in banking, government, Ireland

The Irish Government Accounts and what Kevin Cardiff did wrong.

NamaWineLake comments on the €3.6bn Irish government mis-accounting scandal. Basically, the national debt was miscounted and the boss of the Department of Finance (Kevin Cardiff) was called into the Public Accounts Committee.

NamaWineLake says that the error was (a) statistical and (b) not a cash item and suggests that the matter is therefore less serious. I think this is a mistake.

It is not true to call the error simply a ‘statistical error’ or to forgive it because it was not a figure that directly relates to cash or because it does not directly effect interest payments. It is an accounting error. (Arguably, accounting is a species of statistics, but that would require a tendentious argument.) Regardless of what type of error it is, it is a very significant error indeed. Three billion, six hundred million euros is an awful lot of wonga, whatever way you consider it.

Just because it is not a cash figure does not mean it can somehow be dismissed. Let me illustrate this by reference to the Irish banking crisis. The crisis the banks found themselves in was not a cash crisis. They still had money and most loans were still being repaid. The problem was a balance sheet crisis. The assets were turning out to be worth far less than the value the bank had previously said they were worth. The result was that the banks’ counterparties (their lenders and deposit holders)  lost confidence and would not advance further finance. The requirement for government recapitalization last year arose because the balance sheet position became untenable, not because there was any cash squeeze. Again, this was not an immediate cash issue. But it was still very real. Any entity with significant bank debt needs to manage its balance sheet almost as carefully as it manages its cash.

Government’s accounts in Ireland are a total mess. The government accounts for things basically the same way you would if you were running a school sweet shop. It is very informal and not done according to any particular rules. What’s more, there is clear ducking and diving, particularly in the Department of Finance. Issuing estimates and the like as rasterized PDFs in order to make it harder to analyze the figures (as DoF has frequently done) is the behavior of a Department which knows that it is in danger of being found out.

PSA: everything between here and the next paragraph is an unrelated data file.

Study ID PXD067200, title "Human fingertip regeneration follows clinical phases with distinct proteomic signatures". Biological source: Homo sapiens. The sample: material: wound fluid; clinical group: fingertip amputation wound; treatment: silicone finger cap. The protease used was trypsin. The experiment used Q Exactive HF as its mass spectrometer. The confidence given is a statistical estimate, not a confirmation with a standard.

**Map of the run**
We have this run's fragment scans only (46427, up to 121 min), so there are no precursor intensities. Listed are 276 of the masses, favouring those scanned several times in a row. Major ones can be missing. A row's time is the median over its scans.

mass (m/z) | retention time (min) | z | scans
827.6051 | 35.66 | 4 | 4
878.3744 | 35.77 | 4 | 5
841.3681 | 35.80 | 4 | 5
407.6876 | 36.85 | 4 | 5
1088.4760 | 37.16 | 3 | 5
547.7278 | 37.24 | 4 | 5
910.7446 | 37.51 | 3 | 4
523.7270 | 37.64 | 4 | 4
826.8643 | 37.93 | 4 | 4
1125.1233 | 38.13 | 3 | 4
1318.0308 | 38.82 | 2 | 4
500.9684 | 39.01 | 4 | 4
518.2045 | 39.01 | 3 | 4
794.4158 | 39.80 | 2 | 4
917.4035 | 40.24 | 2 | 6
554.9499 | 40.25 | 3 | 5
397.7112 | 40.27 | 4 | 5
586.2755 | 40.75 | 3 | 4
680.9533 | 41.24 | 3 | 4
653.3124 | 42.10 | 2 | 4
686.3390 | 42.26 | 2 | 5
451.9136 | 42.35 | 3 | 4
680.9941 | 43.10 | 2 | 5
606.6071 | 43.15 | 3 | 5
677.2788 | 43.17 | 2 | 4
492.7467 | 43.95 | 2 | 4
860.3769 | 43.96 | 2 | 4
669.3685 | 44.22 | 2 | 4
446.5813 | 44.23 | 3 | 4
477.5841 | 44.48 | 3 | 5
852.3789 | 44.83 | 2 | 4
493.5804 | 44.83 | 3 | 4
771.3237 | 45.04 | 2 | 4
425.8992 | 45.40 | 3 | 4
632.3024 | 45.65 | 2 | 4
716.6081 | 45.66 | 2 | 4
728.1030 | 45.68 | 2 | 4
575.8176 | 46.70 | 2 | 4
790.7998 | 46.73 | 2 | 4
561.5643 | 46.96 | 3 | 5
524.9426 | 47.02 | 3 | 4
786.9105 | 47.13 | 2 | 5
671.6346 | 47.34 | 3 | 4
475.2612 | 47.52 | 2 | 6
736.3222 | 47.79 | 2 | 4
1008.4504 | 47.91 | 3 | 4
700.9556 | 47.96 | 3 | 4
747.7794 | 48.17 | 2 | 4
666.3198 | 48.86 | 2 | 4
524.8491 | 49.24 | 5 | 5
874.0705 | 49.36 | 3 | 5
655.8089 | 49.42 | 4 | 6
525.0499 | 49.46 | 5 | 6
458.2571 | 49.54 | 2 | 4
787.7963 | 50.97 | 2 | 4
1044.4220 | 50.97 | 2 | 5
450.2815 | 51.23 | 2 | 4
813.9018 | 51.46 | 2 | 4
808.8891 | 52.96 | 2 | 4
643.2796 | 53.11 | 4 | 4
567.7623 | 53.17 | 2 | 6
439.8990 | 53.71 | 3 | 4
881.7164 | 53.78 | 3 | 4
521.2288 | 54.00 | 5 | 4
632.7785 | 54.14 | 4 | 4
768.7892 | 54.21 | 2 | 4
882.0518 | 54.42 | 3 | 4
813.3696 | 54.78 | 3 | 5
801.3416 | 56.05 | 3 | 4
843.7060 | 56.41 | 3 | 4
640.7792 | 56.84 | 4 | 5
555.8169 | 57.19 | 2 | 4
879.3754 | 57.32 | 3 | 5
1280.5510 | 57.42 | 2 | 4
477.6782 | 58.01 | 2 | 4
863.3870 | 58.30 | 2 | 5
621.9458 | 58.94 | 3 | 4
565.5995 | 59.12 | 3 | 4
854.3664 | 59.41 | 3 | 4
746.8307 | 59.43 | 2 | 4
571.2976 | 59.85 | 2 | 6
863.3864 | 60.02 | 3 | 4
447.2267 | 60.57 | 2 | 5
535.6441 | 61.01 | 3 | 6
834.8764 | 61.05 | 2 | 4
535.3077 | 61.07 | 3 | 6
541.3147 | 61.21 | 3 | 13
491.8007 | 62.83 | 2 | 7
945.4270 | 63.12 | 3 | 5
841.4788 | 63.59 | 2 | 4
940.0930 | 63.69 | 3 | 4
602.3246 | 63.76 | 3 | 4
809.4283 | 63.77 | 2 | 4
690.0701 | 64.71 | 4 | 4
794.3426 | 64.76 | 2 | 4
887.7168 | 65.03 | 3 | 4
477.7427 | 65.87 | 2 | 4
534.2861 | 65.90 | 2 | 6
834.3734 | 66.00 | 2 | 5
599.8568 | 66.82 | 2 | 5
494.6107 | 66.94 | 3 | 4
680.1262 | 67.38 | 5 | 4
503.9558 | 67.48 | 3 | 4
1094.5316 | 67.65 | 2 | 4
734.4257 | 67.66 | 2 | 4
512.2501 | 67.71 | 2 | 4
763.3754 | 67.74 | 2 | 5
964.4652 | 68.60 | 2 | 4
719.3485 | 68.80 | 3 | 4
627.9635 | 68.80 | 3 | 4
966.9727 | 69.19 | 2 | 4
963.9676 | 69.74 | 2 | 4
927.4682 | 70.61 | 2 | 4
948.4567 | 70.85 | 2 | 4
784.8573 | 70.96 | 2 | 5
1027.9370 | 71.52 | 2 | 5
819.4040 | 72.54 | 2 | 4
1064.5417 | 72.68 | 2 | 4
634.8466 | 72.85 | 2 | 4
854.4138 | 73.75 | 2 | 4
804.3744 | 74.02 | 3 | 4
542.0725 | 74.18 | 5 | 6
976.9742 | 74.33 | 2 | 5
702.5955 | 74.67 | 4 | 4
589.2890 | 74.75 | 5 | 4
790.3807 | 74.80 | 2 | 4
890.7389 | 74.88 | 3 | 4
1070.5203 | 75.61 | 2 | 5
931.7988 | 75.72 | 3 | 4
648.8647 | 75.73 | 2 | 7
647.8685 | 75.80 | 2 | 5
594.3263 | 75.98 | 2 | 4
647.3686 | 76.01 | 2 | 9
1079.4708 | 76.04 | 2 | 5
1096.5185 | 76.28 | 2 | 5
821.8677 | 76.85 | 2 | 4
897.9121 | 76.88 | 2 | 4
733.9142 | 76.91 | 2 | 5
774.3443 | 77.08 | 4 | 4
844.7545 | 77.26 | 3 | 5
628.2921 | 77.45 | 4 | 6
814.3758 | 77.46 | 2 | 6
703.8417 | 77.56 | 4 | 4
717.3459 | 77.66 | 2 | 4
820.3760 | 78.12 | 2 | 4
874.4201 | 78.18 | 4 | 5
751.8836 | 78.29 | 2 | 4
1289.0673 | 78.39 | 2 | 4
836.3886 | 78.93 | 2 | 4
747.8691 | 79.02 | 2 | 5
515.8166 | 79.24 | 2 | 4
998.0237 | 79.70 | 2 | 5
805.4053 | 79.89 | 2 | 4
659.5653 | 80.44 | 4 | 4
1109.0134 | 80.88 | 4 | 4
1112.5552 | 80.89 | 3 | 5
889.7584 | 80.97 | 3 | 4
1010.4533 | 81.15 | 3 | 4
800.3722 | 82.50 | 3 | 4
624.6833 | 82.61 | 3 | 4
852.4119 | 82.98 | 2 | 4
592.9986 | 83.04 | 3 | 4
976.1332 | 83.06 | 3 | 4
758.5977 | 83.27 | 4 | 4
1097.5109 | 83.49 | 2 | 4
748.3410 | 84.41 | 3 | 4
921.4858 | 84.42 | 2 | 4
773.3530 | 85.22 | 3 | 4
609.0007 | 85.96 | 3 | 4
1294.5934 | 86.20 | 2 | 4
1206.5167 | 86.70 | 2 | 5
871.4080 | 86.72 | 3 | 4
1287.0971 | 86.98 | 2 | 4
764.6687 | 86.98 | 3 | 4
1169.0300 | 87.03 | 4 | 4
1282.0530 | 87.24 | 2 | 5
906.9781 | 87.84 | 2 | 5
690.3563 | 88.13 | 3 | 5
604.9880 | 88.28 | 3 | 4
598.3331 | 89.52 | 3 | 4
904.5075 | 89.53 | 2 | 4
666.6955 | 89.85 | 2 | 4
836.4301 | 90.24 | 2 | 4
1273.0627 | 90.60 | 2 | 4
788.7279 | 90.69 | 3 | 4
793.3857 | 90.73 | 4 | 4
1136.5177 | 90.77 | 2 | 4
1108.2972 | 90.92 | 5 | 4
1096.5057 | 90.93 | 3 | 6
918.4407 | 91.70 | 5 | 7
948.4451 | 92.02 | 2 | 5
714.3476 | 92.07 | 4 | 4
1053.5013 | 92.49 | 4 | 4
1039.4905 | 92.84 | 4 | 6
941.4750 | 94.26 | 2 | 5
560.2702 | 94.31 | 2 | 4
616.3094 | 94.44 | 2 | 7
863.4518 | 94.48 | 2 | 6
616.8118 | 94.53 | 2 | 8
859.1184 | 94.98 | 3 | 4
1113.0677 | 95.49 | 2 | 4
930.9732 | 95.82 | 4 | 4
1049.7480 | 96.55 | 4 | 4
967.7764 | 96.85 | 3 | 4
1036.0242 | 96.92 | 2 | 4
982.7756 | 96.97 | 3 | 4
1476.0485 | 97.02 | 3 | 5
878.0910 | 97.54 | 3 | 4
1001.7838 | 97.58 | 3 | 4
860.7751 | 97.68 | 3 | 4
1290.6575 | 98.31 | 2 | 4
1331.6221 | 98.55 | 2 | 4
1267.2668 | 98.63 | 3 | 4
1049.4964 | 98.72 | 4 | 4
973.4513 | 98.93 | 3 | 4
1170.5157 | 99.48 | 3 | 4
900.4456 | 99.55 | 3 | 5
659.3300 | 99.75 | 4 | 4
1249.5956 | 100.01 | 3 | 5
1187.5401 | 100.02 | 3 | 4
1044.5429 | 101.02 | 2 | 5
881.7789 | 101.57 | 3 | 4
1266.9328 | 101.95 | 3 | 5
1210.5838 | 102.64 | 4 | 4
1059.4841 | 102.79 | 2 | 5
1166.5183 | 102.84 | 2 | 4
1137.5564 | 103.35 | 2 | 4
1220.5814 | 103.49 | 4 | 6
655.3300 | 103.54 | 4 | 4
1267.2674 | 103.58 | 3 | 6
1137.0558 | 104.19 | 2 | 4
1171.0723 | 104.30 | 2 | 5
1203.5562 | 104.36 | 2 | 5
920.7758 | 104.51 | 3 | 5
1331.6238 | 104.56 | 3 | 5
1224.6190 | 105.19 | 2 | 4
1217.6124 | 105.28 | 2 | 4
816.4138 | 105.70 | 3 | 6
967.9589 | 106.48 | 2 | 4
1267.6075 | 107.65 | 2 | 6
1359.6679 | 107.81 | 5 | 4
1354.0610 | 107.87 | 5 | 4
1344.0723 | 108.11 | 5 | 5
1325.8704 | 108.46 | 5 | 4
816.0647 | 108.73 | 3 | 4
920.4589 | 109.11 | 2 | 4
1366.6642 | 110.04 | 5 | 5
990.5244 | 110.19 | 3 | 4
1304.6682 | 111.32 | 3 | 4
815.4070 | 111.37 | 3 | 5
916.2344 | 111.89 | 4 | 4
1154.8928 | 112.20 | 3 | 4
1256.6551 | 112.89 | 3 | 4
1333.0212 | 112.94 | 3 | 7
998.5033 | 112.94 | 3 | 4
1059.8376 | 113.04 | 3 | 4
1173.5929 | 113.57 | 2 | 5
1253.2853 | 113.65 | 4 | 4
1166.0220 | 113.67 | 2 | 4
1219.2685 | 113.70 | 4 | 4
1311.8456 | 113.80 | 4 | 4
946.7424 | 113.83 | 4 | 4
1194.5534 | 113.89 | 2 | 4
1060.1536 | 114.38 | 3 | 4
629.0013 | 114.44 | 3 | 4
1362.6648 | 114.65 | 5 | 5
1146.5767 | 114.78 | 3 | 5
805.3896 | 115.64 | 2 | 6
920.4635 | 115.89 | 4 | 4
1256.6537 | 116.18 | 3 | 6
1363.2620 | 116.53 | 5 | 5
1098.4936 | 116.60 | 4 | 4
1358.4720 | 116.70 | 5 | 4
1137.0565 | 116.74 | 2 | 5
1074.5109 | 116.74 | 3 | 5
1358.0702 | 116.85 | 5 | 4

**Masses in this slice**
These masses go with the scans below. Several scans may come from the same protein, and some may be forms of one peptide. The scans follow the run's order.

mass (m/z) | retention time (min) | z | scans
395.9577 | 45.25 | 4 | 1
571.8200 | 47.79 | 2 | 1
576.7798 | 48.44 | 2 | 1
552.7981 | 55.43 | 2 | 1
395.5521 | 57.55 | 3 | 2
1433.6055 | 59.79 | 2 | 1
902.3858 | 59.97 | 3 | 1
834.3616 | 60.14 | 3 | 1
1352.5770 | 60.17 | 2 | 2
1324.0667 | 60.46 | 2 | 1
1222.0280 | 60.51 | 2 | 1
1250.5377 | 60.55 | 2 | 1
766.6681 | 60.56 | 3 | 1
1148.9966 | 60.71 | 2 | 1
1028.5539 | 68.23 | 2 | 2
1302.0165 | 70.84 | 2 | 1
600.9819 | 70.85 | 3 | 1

The good news is that there is a standard way to measure consolidated debt in an organization. It is described in International Accounting Standard 27 (IAS27) (Sections 24 onwards), and elsewhere. In fact, there are standards for all aspects of accounting that have been built up over hundreds of years of accounting practice.

The bad news is that the Department of Finance does not follow any of this best practice. Instead they basically take a back-of-envelope approach. They try to figure it out as best they can and hope it is OK. There is no meaningful way to audit the figures, because the assumptions and accounting rules are always left unstated. Screw-ups can easily be swept under the carpet.

Now, I am not saying for a minute that International Accounting Standards, as written, are perfect for governments. Governments are different from private organizations in many ways. However, the principals are there, and there are closely allied standards that could be followed. For example, Brazil is adopting the IPAS standards to solve exactly this issue.

It is also a general failing that there are almost no accountants working for any government department. By ‘accountant’ I mean a person who is qualified in that field, not just someone who adds numbers in a spreadsheet for a living. One government department, Communications and Energy, to its credit, has accountants on secondment from Big-4 accounting firms. These are mainly supposed to deal with the accounts of the big semi-states, however, rather than the government accounts.

The Department did screw up. This was not just a slip of the pen. It was the result of a deep systemic problem. The Secretary General was in charge and he is responsible for the system. The DoF personnel are supposed to be the best. That is why they (together with Department of An Taoiseach personnel) are paid a ten percent premium over employees of a similar grade elsewhere in the Service. But the taxpayers got second-best. Now someone has to step up and take responsibility.

More importantly, the systemic problem also needs to be dealt with. We need to follow the likes of Brazil and have a proper, consistent, well understood system of public accounts with an explicit balance sheet. We also need to bring accounting expertise into the Civil Service. This is what the Public Accounts Committee needs to press for if its role is to have any real, lasting impact beyond the short-term blame game.

(For the sake of clarity and full disclosure, I am not an accountant and do not play one on the ‘net, although I do hold a financial qualification from an accounting body. I do not know Kevin Cardiff or the other personalities and I have only very infrequent dealings with the Department of Finance.)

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  1. Great analyis Antoin. Every reason you cite highlights why this was not just a blip but rather a tacit manifestation of a systemic failure to properly define and manage critical information.

    I’d add to that analysis the historic cultural view in the Civil Service that Finance (as paymaster) is somehow superior to all other departments.